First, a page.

Today saw another SSL Labs release, which brings several new features and includes one fix. In this blog post I will discuss what the new features are and why they’re interesting. As always, you’ll find the (recent) history of SSL Labs releases in the change log.
Improved cipher suite testing: faster and better!
The cipher suite testing has been optimised to produce better results faster—the best of both world. We’ve written about this before so you can find the details in this blog post. In a nutshell, cipher suites are now reported on per-protocol basis, and even with SNI disabled. This thorough approach gives a complete view of server’s configuration.
Detection of CAA policies
Certification Authority Authorization (CAA), defined in RFC 6844, is a new standard that allows domain name owners to control which CAs are allowed to issue certificates for their properties. SSL Labs now detects when CAA is defined on a hostname.
Detection of ECDHE server parameter reuse
During the ephemeral Diffie-Hellman key exchange—both the standard (DHE) and elliptic curve (ECDHE) variants— client and server are expected to both generate one-time (hence the word ephemeral) secrets that are used in the process. Because secret generation takes some time, some servers reuse secrets. In the worst case, the reuse is indefinite (in practice until process restart); in some cases, there’s a time limit.
This type of flaw first came into the spotlight with Logjam because it made attacks much easier (and, in fact, possible). Further, a recent paper titled Measuring the Security Harm of TLS Crypto Shortcuts indicates a widespread reuse of DHE and ECDHE parameters. Reuse of ECDHE server parameters is not as dangerous (or immediately exploitable), but it’s still a problem. SSL Labs has long had detection for reused DHE server parameters; this version adds the same test for ECDHE.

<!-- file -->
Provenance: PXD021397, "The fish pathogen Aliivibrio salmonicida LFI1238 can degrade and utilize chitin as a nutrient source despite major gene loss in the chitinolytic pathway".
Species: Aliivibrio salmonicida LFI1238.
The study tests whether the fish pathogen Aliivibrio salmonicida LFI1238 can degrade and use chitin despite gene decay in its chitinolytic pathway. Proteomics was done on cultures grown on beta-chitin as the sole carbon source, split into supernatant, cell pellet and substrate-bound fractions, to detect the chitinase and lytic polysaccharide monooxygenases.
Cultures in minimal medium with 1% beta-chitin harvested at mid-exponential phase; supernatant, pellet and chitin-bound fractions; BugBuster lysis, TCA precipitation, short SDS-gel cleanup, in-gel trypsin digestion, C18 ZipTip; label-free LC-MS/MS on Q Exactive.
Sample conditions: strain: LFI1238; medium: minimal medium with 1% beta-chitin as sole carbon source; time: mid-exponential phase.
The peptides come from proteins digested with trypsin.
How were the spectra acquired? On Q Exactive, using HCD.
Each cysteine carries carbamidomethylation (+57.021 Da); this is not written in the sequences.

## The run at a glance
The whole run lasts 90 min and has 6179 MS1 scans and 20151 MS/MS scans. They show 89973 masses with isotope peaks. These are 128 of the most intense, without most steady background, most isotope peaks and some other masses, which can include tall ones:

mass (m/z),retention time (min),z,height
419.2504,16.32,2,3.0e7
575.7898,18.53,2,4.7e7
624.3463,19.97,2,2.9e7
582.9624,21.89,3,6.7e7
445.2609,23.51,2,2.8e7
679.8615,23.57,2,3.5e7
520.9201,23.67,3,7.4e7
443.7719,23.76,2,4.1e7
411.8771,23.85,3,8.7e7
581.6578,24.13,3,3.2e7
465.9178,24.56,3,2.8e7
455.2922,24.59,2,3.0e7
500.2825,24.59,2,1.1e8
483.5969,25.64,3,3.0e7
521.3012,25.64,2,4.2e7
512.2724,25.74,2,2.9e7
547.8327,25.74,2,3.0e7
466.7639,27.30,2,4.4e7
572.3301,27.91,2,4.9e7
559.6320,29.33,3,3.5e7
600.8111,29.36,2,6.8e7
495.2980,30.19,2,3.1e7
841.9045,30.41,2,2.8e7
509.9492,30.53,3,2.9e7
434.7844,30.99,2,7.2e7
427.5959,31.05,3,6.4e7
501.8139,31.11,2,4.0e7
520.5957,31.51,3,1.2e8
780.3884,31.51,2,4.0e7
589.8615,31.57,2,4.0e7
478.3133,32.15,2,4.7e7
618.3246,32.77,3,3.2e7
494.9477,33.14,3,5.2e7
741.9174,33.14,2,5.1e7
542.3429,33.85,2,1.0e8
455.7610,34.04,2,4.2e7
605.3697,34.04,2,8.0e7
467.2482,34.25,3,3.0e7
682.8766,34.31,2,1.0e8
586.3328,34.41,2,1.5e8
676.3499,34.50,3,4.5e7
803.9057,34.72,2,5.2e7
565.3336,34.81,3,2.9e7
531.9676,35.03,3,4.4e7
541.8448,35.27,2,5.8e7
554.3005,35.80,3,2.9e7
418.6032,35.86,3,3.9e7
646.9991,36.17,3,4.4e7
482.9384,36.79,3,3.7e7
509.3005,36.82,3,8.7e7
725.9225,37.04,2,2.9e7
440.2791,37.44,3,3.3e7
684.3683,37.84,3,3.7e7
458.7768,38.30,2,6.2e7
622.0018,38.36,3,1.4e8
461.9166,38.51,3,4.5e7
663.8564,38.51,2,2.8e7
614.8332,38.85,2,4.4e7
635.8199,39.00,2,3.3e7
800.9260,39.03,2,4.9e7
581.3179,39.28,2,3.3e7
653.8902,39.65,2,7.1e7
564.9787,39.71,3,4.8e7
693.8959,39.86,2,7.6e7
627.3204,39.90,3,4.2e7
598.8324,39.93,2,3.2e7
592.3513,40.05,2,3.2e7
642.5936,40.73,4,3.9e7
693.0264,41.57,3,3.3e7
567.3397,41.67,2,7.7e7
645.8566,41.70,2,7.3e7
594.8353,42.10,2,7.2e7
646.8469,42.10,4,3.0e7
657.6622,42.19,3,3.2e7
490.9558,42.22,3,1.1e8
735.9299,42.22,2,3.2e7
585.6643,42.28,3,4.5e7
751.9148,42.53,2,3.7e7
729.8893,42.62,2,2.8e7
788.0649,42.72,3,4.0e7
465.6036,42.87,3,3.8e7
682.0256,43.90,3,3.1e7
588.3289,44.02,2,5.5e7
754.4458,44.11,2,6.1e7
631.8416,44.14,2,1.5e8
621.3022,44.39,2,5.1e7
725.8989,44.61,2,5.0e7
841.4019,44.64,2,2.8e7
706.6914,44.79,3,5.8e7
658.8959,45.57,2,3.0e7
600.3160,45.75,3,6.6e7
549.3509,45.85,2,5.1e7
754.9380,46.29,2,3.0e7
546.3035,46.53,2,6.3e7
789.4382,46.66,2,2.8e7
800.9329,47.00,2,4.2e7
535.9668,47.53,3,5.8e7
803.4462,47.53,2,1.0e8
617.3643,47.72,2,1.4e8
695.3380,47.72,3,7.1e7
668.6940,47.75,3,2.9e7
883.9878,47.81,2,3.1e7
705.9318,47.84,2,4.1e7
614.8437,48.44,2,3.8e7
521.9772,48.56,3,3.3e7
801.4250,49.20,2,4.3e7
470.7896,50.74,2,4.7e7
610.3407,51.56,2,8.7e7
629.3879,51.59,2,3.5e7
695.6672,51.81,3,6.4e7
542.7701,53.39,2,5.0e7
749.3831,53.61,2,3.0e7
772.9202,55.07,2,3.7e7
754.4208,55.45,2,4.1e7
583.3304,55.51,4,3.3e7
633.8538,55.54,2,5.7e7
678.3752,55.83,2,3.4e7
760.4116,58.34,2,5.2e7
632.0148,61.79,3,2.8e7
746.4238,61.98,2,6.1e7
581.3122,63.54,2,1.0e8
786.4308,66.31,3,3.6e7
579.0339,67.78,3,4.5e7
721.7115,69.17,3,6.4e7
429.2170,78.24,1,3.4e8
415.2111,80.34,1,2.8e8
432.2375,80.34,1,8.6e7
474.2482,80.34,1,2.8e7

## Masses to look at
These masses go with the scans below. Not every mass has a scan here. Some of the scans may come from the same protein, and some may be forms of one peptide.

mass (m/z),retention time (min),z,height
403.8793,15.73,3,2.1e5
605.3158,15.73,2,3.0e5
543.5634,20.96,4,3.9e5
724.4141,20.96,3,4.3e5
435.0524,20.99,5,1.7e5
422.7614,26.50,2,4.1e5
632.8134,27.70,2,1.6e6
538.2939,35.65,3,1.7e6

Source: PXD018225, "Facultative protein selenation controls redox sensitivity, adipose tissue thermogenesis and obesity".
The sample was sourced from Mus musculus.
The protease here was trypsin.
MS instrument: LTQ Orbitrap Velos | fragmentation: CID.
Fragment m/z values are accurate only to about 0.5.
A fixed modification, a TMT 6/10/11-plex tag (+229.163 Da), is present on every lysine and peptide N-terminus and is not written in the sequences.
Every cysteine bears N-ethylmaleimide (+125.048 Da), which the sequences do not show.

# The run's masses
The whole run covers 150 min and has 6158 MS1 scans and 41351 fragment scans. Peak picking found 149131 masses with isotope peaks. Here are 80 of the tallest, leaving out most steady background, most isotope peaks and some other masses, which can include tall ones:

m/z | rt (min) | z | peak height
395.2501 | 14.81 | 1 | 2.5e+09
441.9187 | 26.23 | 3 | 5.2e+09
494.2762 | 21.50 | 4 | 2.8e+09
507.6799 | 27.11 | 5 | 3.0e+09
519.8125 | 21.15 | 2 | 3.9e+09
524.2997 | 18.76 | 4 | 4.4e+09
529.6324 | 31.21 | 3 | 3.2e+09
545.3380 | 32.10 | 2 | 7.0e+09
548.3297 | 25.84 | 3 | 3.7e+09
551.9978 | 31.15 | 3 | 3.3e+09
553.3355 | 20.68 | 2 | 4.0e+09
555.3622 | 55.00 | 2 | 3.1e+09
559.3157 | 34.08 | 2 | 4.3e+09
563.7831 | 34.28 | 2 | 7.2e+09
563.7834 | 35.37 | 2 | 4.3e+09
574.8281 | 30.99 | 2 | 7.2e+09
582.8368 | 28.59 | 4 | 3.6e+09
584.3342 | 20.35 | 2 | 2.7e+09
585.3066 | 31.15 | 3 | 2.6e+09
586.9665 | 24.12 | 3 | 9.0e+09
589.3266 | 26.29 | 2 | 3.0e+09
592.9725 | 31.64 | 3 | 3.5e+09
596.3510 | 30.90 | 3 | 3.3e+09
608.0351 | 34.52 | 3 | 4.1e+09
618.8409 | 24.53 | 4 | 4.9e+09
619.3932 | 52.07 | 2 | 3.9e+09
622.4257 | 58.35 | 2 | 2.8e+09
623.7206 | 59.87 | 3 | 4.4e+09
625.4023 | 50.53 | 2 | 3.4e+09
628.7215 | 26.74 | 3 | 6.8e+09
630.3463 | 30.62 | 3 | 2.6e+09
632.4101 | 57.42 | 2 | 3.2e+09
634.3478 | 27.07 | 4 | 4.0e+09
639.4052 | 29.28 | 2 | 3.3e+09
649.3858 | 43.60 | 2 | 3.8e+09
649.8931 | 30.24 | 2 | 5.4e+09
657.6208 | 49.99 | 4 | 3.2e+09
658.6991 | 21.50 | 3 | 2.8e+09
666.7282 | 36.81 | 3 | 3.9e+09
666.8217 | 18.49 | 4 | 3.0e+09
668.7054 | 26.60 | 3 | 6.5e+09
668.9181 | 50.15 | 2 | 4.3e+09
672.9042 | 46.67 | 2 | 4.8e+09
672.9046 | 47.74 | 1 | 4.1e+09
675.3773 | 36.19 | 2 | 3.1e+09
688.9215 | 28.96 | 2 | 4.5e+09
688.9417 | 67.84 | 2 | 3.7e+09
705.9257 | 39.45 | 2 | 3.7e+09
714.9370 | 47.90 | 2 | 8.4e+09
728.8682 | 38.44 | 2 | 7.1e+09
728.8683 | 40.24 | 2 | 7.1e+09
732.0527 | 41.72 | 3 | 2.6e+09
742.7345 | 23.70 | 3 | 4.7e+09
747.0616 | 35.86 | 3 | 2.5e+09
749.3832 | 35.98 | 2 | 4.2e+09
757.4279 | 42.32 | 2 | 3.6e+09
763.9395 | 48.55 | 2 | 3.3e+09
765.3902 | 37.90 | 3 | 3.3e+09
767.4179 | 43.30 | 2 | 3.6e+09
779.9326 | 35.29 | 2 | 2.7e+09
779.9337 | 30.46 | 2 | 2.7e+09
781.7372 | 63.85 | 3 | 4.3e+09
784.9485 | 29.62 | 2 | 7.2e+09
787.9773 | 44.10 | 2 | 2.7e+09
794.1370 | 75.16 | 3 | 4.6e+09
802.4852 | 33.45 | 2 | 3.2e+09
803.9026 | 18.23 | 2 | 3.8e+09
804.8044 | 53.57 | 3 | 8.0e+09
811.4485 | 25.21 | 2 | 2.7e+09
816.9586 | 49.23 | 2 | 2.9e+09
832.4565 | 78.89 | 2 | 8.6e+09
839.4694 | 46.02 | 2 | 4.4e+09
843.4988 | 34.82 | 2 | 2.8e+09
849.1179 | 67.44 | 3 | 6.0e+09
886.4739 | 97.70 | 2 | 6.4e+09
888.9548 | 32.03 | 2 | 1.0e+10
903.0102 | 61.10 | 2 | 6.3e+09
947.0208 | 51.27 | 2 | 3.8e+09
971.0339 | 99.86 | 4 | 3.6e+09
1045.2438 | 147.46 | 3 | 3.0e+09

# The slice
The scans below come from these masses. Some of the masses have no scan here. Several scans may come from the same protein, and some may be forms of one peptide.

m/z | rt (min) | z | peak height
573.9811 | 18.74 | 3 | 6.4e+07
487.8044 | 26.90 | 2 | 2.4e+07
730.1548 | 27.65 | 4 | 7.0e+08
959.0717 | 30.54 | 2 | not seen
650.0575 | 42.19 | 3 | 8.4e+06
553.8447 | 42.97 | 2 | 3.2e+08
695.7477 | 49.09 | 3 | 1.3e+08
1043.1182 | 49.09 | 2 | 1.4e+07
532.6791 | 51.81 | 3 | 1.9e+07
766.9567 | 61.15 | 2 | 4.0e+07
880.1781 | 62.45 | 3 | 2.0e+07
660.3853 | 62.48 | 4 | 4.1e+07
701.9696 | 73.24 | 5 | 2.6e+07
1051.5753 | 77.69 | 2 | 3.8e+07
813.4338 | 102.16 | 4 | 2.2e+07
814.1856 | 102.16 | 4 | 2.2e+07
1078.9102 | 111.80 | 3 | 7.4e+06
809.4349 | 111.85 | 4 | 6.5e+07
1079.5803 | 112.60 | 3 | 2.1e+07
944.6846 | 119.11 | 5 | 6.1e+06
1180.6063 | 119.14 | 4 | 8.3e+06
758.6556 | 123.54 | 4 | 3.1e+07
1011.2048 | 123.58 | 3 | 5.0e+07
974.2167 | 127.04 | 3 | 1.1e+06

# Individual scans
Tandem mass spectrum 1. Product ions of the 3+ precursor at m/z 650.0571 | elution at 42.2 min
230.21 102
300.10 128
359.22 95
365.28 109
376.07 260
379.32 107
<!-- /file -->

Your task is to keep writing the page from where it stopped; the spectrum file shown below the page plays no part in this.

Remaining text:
Detection of supported named curves and preferences
Until recently, most servers supported a limited set of named curves for the ECDHE key exchange, because only secp256r1 and secp384r1 were useful in practice; browsers didn’t support much else. Since RFC 7748 added support for two new modern curves, x25519 and x448, we are seeing more and more servers adding support for them. Thus, it makes sense to have a separate test that inspects all supported named curves and the order in which they are negotiated.
Continued improvements to the next-gen API (v3)
As SSL Labs continues to evolve, we continue to extend the API. The approach we’re taking is to keep version 2 of the API stable, but to improve (wit breaking changes) version 3. In this SSL Labs release, API v3 simulation fields have been extended to carry additional information about the negotiated key exchange and the server’s certificate. (Earlier changes were adding support for multiple certificates as well as a full dump of all observed HTTP transactions.) You can find the complete API v3 documentation.
Client Test added support for GREASE suites
TLS, one of the most widely encryption protocols and certainly the most diverse one, has had a long-standing problem with intolerance problems of one sort or another. The basic issue is that servers are written to expect a certain type of traffic and panic if they see anything they consider to be unusual.
In the end, the community decided that intolerance problems can’t be prevented, but they need to be dealt with early on. The key to doing that is detection. To that end, David Benjamin proposed GREASE, that a standard way for TLS clients to continuously offer unusual protocol elements, effectively forcing the broken serves to be fixed. The SSL Labs Client Test now detects GREASE elements for what they are.
Client Test added support for TLS 1.3 suites
TLS 1.3, which is almost around the corner, introduces new cipher suites. Don’t worry, the number of suites is not going to continue to increase. TLS 1.3 deprecated all earlier cipher suites, and introduces only 5 new ones. The SSL Labs Client Test now detects the TLS 1.3 suites correctly.